Making headlines for the wrong reasons

On 13 February 2017 the Federal Court handed down its decision in REA Group Limited v Fairfax Media Limited1 which concerned allegedly misleading or deceptive advertising claims published by Fairfax Media Limited (Fairfax) which promoted a mobile telephone application operated by Fairfax’s wholly owned subsidiary Domain Group (Domain). 

An issue which arose was whether qualifying information in footnotes to two of the advertisements were sufficiently prominent to counter misleading primary messages.


Domain is a digital and print media business which operates the property listings website, the associated mobile website, and the Domain mobile telephone application (Domain app).

REA Group Limited (REA) is a publicly listed digital media business which, amongst other things, owns and operates the property listings website, the associated mobile website, and the app (REA app).

The newspaper advertisement

Fairfax published an advertisement on the front page of the Sydney Morning Herald (SMH) which described the Domain app as the “#1 property app in Australia” (Rating Claim) and stated that “the most property listings in Sydney are on Domain” (Listings Claim).

At the end of the Rating Claim was a small caret2 indicating the existence of a footnote which qualified the claims made on the front page of the SMH.  The footnote was actually located on the second page of the SMH and qualified the Rating Claim by stating “as voted by consumers, All Versions rating via App Store and Google Play Store, February 2016. Manual listing count of established homes Domain versus Sept 2015 to Jan 2016”.3

However, the caret which indicated the existence of the footnote was so small as to be barely perceptible and even it had been noticed it was unlikely that the readers would have thought that the caret signified a footnote as none was apparent at a glance at the front page.4

The headlines on the billboards

There were also a series of billboards in Sydney which featured the Listings Claim.  The billboard advertisements also included a footnote which stated “listings counts of established homes Domain versus Sept 2015 to Jan 2016.”

The proceedings

REA commenced proceedings against Fairfax on the basis that the publication of the advertisements constituted misleading or deceptive conduct and that Domain had made misleading representations relating to the supply of services in breach of ss18 and 29 of the Australian Consumer Law (ACL) in Schedule 2 of the Competition and Consumer Act 2010 (Cth).5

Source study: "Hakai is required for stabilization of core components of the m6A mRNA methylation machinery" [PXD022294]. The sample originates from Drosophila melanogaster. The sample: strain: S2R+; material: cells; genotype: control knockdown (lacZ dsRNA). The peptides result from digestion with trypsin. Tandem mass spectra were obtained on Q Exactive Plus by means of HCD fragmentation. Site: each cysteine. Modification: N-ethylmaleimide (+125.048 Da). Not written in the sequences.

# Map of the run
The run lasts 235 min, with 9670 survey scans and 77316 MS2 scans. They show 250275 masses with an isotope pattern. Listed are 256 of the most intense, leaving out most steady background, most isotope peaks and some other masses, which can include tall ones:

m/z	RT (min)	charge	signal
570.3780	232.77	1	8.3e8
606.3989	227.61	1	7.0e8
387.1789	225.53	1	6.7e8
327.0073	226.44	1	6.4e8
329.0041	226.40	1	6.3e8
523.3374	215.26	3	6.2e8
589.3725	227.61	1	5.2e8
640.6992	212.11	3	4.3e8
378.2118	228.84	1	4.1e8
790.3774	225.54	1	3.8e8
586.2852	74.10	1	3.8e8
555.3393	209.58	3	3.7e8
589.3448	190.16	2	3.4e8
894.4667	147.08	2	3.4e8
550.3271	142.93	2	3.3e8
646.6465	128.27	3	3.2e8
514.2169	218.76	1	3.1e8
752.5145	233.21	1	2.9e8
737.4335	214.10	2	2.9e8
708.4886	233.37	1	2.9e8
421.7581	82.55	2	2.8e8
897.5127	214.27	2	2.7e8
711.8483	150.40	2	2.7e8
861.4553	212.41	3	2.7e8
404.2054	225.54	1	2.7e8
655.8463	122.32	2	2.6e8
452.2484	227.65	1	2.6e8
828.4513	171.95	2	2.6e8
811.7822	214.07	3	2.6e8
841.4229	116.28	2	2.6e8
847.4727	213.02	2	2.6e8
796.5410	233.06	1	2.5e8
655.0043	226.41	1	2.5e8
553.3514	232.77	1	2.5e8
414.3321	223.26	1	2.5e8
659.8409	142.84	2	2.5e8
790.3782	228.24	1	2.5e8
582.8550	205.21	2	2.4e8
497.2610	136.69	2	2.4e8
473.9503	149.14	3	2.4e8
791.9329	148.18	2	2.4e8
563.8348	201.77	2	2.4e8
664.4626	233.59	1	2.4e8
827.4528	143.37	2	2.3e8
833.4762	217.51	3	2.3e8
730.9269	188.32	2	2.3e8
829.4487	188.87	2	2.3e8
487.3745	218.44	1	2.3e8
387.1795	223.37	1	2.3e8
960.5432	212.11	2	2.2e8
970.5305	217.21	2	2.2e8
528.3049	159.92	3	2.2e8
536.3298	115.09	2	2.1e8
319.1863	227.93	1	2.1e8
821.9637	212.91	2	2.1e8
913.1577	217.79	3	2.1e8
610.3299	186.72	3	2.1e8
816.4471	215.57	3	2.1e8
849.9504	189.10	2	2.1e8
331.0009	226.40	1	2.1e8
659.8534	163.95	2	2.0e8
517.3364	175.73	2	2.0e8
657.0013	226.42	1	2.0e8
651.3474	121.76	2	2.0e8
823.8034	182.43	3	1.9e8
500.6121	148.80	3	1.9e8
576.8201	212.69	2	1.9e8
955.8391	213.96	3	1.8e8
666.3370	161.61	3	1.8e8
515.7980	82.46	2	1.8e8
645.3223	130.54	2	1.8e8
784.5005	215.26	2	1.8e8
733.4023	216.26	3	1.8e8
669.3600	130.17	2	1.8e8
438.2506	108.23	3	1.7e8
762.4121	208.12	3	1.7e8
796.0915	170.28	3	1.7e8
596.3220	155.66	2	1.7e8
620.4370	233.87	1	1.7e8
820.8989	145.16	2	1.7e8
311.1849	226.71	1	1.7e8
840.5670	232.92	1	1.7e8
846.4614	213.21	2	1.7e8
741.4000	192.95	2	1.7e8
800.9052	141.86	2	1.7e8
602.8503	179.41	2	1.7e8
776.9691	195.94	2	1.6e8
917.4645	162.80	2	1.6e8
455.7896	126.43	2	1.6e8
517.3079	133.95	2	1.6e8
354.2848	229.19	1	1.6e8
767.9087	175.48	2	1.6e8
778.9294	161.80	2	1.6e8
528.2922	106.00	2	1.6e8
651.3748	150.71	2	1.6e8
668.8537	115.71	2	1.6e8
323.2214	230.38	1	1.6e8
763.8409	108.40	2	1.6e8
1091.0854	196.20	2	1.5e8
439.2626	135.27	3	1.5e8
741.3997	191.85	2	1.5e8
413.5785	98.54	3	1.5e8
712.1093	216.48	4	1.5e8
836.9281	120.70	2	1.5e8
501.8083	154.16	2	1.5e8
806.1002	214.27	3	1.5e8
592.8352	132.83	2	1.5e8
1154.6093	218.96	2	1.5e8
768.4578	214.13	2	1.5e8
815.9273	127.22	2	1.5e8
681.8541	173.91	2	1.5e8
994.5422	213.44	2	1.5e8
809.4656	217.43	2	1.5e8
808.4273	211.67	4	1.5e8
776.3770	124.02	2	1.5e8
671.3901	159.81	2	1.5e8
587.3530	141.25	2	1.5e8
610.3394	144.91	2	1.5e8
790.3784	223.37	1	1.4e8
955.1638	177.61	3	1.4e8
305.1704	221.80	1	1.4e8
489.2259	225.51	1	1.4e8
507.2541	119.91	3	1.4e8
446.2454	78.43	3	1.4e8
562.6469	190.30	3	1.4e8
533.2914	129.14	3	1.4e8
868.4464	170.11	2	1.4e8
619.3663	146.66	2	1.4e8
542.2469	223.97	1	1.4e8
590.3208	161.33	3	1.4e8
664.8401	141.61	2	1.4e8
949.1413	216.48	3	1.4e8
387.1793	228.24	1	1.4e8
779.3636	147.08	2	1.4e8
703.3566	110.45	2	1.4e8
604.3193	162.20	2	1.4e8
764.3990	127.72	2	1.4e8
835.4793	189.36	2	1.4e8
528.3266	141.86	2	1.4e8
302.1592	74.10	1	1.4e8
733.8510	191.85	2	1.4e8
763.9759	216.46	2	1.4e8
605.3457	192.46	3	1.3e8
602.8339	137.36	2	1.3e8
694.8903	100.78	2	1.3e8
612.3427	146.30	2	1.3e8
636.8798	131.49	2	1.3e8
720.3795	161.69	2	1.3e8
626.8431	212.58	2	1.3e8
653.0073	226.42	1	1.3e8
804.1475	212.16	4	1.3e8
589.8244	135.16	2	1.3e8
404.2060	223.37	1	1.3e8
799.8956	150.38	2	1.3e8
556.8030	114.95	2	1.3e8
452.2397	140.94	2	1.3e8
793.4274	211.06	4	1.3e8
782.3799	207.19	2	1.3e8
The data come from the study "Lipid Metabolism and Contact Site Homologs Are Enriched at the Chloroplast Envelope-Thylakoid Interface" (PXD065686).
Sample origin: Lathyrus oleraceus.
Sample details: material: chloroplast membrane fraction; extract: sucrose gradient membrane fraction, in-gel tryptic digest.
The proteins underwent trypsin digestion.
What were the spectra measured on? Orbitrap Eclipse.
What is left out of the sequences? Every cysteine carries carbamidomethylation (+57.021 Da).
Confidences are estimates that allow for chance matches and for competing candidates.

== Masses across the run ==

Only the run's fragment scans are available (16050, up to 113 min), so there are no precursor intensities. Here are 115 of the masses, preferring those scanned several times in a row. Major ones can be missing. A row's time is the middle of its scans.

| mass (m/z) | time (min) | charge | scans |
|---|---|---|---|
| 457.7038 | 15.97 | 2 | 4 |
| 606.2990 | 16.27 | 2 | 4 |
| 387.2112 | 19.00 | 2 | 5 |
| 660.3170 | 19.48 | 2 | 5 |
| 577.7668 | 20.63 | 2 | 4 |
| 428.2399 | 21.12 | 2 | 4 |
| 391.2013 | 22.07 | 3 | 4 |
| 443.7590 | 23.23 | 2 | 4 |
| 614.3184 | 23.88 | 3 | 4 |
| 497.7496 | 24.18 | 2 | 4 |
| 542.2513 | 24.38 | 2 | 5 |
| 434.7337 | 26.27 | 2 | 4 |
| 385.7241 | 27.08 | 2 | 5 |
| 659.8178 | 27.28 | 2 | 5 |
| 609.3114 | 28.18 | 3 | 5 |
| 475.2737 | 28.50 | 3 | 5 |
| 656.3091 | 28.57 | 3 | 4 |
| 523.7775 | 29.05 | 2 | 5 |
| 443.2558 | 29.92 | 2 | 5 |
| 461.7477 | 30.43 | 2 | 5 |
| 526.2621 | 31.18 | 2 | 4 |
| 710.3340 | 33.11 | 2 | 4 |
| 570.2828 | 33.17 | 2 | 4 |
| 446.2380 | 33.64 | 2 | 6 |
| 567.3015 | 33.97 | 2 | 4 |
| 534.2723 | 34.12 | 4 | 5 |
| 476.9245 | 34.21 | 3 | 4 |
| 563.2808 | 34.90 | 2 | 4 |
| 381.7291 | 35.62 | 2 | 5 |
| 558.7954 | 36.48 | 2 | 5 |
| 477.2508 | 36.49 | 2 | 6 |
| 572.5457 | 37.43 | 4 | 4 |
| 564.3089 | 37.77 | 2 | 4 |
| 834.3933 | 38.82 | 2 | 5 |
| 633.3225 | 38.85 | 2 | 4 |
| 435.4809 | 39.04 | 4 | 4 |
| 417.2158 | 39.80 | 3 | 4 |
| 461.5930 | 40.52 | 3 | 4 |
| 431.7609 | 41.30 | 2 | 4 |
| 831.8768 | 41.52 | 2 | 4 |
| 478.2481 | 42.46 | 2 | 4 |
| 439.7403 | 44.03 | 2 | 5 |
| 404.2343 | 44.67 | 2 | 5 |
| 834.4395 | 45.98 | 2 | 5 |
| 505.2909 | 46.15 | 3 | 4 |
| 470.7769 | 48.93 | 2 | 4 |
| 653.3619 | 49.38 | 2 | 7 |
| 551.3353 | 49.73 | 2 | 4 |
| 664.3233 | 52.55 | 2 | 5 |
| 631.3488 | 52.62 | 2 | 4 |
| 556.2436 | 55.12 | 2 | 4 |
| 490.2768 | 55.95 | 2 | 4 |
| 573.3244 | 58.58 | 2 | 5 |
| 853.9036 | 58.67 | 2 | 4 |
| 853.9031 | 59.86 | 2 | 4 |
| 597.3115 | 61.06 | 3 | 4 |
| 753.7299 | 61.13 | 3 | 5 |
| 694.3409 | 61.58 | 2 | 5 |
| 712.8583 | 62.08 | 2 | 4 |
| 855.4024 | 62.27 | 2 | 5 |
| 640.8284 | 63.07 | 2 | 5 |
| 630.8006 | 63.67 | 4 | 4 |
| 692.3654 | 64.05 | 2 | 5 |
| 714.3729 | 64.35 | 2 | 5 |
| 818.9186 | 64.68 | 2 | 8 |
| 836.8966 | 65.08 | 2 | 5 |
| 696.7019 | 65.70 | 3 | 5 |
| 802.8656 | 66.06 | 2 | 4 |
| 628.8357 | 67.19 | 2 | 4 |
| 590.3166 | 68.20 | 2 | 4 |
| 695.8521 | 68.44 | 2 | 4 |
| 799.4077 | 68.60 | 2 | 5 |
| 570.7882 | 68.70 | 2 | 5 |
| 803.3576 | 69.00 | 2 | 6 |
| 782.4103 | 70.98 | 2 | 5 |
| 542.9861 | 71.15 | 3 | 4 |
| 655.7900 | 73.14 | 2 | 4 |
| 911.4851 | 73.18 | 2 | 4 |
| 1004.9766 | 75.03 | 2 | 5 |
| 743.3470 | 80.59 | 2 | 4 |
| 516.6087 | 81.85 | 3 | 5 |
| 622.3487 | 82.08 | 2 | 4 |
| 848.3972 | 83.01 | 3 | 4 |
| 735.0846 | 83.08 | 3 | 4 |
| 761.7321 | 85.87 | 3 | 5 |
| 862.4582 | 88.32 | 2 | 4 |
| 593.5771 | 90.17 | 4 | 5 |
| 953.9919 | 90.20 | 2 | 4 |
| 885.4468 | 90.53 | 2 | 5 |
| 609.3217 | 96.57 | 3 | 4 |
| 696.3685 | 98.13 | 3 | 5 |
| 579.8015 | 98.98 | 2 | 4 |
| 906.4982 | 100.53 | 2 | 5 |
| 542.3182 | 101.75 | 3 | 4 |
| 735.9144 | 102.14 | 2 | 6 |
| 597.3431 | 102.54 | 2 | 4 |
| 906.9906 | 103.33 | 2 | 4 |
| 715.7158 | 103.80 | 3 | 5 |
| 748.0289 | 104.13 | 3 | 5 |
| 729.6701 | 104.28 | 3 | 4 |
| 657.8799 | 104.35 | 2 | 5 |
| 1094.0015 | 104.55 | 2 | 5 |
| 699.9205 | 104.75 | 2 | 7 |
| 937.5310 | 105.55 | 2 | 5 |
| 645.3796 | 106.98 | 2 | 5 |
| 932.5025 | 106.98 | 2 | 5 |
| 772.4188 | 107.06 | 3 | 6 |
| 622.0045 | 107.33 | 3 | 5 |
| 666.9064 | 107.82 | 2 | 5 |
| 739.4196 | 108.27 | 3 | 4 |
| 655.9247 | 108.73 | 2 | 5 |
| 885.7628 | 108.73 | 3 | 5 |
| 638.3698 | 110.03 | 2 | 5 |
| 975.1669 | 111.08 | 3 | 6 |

REA contended that the Rating Claim and Listings Claim conveyed the representations that the Domain app:

  • was rated #1 because it allows the user to view the most property listings in Sydney; and
  • had more property listings in Sydney than any other comparable app or website.


The Court held that when a reputable company like Domain accompanied a broad claim to have the number one property app in Australia with a specific claim to have the most listings in a particular area, the specificity of the claim results in the broader claim being more than just puffery.6

The Court held that the two advertisements each contained the primary message that the Domain app and website had more property listings in Sydney than any comparable app or website and that that message was likely to have some importance for many members of the target audience.7

The evidence established that the Domain app and website did not have more property listings overall in Sydney than the REA app and website at the relevant time, rendering the claim inaccurate.

Although the footnotes undercut the specific (and quantifiable claims) by limiting the claims to only established properties, the Court held that the qualifying footnotes were given no prominence and were unlikely to be read or taken in by an ordinary consumer,8 with the consequence that the primary message was held to be misleading or deceptive and the publication of the advertisements constituted conduct in breach of s 18 ACL.9

Lavan Comment

Under the ACL, businesses are not allowed to make statements that are incorrect or likely to mislead or deceive consumers.

While it is not uncommon for advertisements to contain qualifying information in fine print, the qualifying information must be sufficiently prominent if it is to effectively counter what might otherwise be a misleading (and contravening) primary message.

For further information or feedback on the article please contact James Steedman.

Disclaimer – the information contained in this publication does not constitute legal advice and should not be relied upon as such. You should seek legal advice in relation to any particular matter you may have before relying or acting on this information. The Lavan team are here to assist.
Iain Freeman
Corporate Disputes
Litigation & Dispute Resolution


[1] [2017] FCA 91

[2] ie a small inverted ‘v’

[3] [2017] FCA 91, [60]

[4] ibid at [101]

[5] ibid at [1]

[6] A statement which no reasonable person will take seriously.

[7] [2017] FCA 91, [144]

[8] ibid

[9] ibid